• No, there is quite a lot of subliminal stuff going on. Ever watched ‘century of the self’ or read any of the works of Marc Auge, Max Stirner or Edward Bernays? It’s funny how advertisements are able to manufacture our desires. I know Zizek gets a lot of slack, but I do agree we are ‘taught’ how to desire. Noam Chomsky has also written a lot on how the media industry work and how they are able to manufacture and craft particular worldviews, ideas, etc. Cynicism is just another form of ideology (at least in this way). Instead of ‘they don’t know what they are doing, but none the less are still doing it’, what we get now is ‘they know what they are doing, but none the less still do it’. We know bad things happen, but none the less are still passive.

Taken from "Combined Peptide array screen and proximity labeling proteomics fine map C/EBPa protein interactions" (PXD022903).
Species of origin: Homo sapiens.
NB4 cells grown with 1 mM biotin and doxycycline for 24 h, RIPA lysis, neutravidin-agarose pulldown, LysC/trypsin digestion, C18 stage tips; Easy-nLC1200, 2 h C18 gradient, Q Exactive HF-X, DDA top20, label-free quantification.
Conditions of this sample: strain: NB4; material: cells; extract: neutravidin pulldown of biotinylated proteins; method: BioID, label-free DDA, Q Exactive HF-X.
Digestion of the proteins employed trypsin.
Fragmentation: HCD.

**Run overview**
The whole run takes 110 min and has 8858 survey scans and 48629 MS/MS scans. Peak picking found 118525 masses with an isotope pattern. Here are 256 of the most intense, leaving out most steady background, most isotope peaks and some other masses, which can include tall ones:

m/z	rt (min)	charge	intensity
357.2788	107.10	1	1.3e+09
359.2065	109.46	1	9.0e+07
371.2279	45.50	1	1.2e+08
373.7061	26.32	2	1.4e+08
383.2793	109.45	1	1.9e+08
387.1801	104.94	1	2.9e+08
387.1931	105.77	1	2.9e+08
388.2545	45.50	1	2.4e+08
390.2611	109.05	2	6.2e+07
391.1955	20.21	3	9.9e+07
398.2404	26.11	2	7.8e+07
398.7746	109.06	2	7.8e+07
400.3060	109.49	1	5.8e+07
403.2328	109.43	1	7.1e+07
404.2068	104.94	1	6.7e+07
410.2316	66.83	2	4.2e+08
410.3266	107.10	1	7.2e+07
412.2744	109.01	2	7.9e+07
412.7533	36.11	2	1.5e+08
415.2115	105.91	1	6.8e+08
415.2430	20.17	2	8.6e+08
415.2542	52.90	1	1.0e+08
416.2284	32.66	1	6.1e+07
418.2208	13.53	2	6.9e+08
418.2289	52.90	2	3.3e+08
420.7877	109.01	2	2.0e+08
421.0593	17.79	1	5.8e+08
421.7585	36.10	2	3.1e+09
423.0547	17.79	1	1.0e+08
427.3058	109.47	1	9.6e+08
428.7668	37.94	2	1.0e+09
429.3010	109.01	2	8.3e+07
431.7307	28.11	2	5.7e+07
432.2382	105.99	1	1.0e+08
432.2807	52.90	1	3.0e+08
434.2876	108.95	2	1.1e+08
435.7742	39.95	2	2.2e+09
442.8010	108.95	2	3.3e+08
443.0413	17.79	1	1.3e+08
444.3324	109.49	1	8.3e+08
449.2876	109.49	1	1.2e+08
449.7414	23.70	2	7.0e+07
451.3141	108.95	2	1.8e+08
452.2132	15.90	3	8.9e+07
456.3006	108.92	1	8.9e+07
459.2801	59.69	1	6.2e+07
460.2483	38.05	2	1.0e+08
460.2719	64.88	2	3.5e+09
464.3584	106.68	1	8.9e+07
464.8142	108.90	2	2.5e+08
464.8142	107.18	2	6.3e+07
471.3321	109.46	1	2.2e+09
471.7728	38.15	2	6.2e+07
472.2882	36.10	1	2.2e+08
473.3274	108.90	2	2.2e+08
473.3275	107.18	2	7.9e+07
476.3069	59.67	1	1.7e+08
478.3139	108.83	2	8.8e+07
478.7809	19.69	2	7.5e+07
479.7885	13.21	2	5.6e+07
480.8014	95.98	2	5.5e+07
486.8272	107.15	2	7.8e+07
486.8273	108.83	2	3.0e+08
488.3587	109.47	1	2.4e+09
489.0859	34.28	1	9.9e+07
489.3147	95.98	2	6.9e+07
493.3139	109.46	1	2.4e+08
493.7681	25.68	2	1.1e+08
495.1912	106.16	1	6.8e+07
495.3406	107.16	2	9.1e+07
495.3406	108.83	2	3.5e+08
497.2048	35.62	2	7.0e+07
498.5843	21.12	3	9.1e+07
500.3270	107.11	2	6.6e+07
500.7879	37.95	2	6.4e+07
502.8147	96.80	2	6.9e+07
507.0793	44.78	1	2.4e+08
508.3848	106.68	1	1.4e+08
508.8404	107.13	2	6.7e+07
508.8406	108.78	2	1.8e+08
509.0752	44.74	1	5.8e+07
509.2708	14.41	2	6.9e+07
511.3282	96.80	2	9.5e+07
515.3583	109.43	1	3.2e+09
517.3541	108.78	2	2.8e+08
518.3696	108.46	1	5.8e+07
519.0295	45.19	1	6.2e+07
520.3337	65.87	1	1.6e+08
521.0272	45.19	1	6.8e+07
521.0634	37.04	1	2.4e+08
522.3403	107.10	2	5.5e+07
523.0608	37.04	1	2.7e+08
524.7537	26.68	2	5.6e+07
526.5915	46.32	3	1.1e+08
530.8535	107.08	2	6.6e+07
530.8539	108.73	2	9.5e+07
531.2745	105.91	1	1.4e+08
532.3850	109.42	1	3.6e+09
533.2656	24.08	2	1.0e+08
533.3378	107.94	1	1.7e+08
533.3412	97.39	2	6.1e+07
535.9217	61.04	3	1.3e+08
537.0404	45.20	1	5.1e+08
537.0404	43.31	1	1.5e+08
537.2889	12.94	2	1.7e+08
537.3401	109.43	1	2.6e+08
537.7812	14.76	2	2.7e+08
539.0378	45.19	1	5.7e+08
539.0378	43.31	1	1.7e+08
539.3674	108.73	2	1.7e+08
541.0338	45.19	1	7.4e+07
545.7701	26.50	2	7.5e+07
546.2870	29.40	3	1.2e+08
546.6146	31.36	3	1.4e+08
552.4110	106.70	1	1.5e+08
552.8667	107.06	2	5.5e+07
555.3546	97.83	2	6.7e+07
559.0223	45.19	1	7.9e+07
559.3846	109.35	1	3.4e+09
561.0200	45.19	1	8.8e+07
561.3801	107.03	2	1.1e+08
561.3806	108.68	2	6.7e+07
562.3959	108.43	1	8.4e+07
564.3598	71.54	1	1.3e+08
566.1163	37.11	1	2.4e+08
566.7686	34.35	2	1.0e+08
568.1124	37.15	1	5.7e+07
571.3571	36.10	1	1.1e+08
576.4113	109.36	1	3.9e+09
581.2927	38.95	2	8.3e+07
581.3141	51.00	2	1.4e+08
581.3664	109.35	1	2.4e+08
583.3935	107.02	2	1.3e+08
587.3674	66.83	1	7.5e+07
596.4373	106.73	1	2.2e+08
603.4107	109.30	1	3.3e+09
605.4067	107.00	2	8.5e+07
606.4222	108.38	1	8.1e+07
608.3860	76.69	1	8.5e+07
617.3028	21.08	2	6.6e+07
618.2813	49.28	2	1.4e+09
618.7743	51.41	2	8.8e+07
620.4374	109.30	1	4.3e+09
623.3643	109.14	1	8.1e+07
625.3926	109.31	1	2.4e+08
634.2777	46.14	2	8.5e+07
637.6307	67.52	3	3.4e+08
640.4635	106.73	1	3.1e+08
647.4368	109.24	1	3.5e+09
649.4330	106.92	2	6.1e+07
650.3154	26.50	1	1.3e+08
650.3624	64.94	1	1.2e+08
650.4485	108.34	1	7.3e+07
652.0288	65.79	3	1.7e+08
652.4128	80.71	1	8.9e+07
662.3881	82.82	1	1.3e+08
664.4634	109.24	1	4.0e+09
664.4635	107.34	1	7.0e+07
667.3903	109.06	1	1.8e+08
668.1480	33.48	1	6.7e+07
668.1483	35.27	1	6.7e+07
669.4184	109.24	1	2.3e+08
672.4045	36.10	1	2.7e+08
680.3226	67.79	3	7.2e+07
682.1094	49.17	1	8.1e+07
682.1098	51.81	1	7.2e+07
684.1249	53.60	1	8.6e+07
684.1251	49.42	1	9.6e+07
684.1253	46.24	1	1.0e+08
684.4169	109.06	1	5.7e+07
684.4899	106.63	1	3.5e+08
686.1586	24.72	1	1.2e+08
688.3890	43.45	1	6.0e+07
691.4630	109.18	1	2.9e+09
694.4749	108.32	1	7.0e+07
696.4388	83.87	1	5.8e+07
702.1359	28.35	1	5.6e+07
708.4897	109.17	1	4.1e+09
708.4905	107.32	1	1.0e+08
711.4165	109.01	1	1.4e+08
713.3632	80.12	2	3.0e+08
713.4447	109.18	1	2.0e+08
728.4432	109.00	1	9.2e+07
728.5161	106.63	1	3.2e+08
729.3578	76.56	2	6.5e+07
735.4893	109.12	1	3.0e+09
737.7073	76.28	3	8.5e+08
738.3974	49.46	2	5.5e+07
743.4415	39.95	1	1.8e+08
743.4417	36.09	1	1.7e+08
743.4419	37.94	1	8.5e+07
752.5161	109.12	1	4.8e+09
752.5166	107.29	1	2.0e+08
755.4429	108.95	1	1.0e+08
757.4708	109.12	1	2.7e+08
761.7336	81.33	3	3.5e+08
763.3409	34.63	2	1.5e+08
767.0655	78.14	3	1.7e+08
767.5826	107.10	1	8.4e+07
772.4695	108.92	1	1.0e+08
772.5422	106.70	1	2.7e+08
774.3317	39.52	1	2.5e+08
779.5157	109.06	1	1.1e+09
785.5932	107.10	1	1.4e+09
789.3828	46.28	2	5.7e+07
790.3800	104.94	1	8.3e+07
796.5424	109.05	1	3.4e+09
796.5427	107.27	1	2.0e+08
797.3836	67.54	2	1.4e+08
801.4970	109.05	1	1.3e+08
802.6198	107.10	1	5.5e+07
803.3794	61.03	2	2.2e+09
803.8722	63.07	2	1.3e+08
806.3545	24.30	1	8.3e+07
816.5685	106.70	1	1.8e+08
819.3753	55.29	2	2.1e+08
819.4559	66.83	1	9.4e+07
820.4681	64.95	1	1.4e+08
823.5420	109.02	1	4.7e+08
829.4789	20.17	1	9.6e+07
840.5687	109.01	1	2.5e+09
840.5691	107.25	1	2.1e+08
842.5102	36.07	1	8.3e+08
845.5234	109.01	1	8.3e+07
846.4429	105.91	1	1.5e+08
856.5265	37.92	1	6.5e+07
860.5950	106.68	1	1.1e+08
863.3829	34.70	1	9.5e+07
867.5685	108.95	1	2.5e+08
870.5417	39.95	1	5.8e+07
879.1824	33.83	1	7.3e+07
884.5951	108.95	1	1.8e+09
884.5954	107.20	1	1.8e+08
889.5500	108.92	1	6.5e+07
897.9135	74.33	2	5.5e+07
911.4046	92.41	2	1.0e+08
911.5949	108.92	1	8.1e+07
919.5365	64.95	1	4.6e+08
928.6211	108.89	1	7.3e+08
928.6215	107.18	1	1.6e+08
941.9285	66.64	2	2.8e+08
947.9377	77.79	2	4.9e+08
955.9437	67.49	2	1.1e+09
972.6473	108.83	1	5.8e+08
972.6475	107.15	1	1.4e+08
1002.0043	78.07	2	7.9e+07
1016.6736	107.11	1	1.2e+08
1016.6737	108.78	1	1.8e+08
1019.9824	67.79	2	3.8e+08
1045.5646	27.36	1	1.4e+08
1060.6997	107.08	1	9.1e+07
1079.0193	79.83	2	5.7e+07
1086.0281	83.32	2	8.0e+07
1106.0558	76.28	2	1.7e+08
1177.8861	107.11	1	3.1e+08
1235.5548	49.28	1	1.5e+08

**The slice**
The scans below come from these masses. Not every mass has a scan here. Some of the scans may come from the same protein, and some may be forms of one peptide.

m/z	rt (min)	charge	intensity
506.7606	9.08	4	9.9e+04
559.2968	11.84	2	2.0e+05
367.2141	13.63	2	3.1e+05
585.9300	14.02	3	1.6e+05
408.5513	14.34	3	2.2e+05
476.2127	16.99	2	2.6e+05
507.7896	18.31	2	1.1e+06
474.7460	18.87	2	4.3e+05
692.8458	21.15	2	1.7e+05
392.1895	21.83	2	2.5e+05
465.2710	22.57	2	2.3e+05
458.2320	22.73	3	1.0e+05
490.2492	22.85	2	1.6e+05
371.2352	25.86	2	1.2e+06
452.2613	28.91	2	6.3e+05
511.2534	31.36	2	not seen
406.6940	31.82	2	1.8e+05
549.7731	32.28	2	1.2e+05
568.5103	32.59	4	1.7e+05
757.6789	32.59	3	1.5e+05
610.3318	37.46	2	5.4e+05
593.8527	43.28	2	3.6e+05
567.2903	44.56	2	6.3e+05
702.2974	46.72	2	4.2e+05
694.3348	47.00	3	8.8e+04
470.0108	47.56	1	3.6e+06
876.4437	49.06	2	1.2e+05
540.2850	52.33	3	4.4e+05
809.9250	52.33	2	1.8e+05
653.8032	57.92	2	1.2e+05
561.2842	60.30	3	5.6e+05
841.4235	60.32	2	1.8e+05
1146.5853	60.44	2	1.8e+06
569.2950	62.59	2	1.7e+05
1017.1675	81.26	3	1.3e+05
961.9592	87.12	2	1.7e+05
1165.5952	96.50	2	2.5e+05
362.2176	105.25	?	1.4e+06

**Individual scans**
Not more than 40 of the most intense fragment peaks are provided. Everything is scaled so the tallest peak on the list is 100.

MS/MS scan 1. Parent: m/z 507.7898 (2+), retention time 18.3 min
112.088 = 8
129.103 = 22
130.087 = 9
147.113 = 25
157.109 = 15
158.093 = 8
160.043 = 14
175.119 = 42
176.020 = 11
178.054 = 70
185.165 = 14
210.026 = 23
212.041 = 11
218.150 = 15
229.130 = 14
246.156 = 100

A person I knew said he was thinking of going to Kurdistan to help fight ISIS with the YPG, but was told ‘Oh no, you shouldn’t go, you don’t have to fight, your more useful here’, etc., etc. Similar excuses came from those fighting there asking their friends (who were simmilar in ideology) to join. ‘I have to walk my dog’ or ‘I’m better off protesting here’. What’s striking is how passive we are, we don’t want to get our hands dirty yet are ok letting other people do the work. Most of us are nihilists, in the sense that in action (not in belief however, we alway like to think we’re better then we are) we do not do anything. Or at least anything in a meaningful capacity. Occupy Wallstreet, COP21 is all specticle for the most part (there is nothing solid really grounding them, just an idea that feels us with a sense of emoution. This is not to negate such thing completely (I’ve heard that Occupy has lead increased public participation and COP21, though not compulsary due to using the word ‘Should’ rather than ‘Shall’ in the treaty, has lead to increased intrest by the business community and investors). There’s a lot of charity work going on, but it never really seems to be affective in many ways. Starbucks may endorse fairtrade, but then there have been issues with somalian farmers. Amnesty International has some shady practices as well. People think the UN is a good organization, but there’s tons of shady stuff happening again. Yet because there is an ‘image of doing good’ or an ‘image of doing the right thing’, people (though they may know this to not be the case) still believe the appearance rather than what it is. We should define what something is not by an inner, essential self, but rather by the actions of an entity.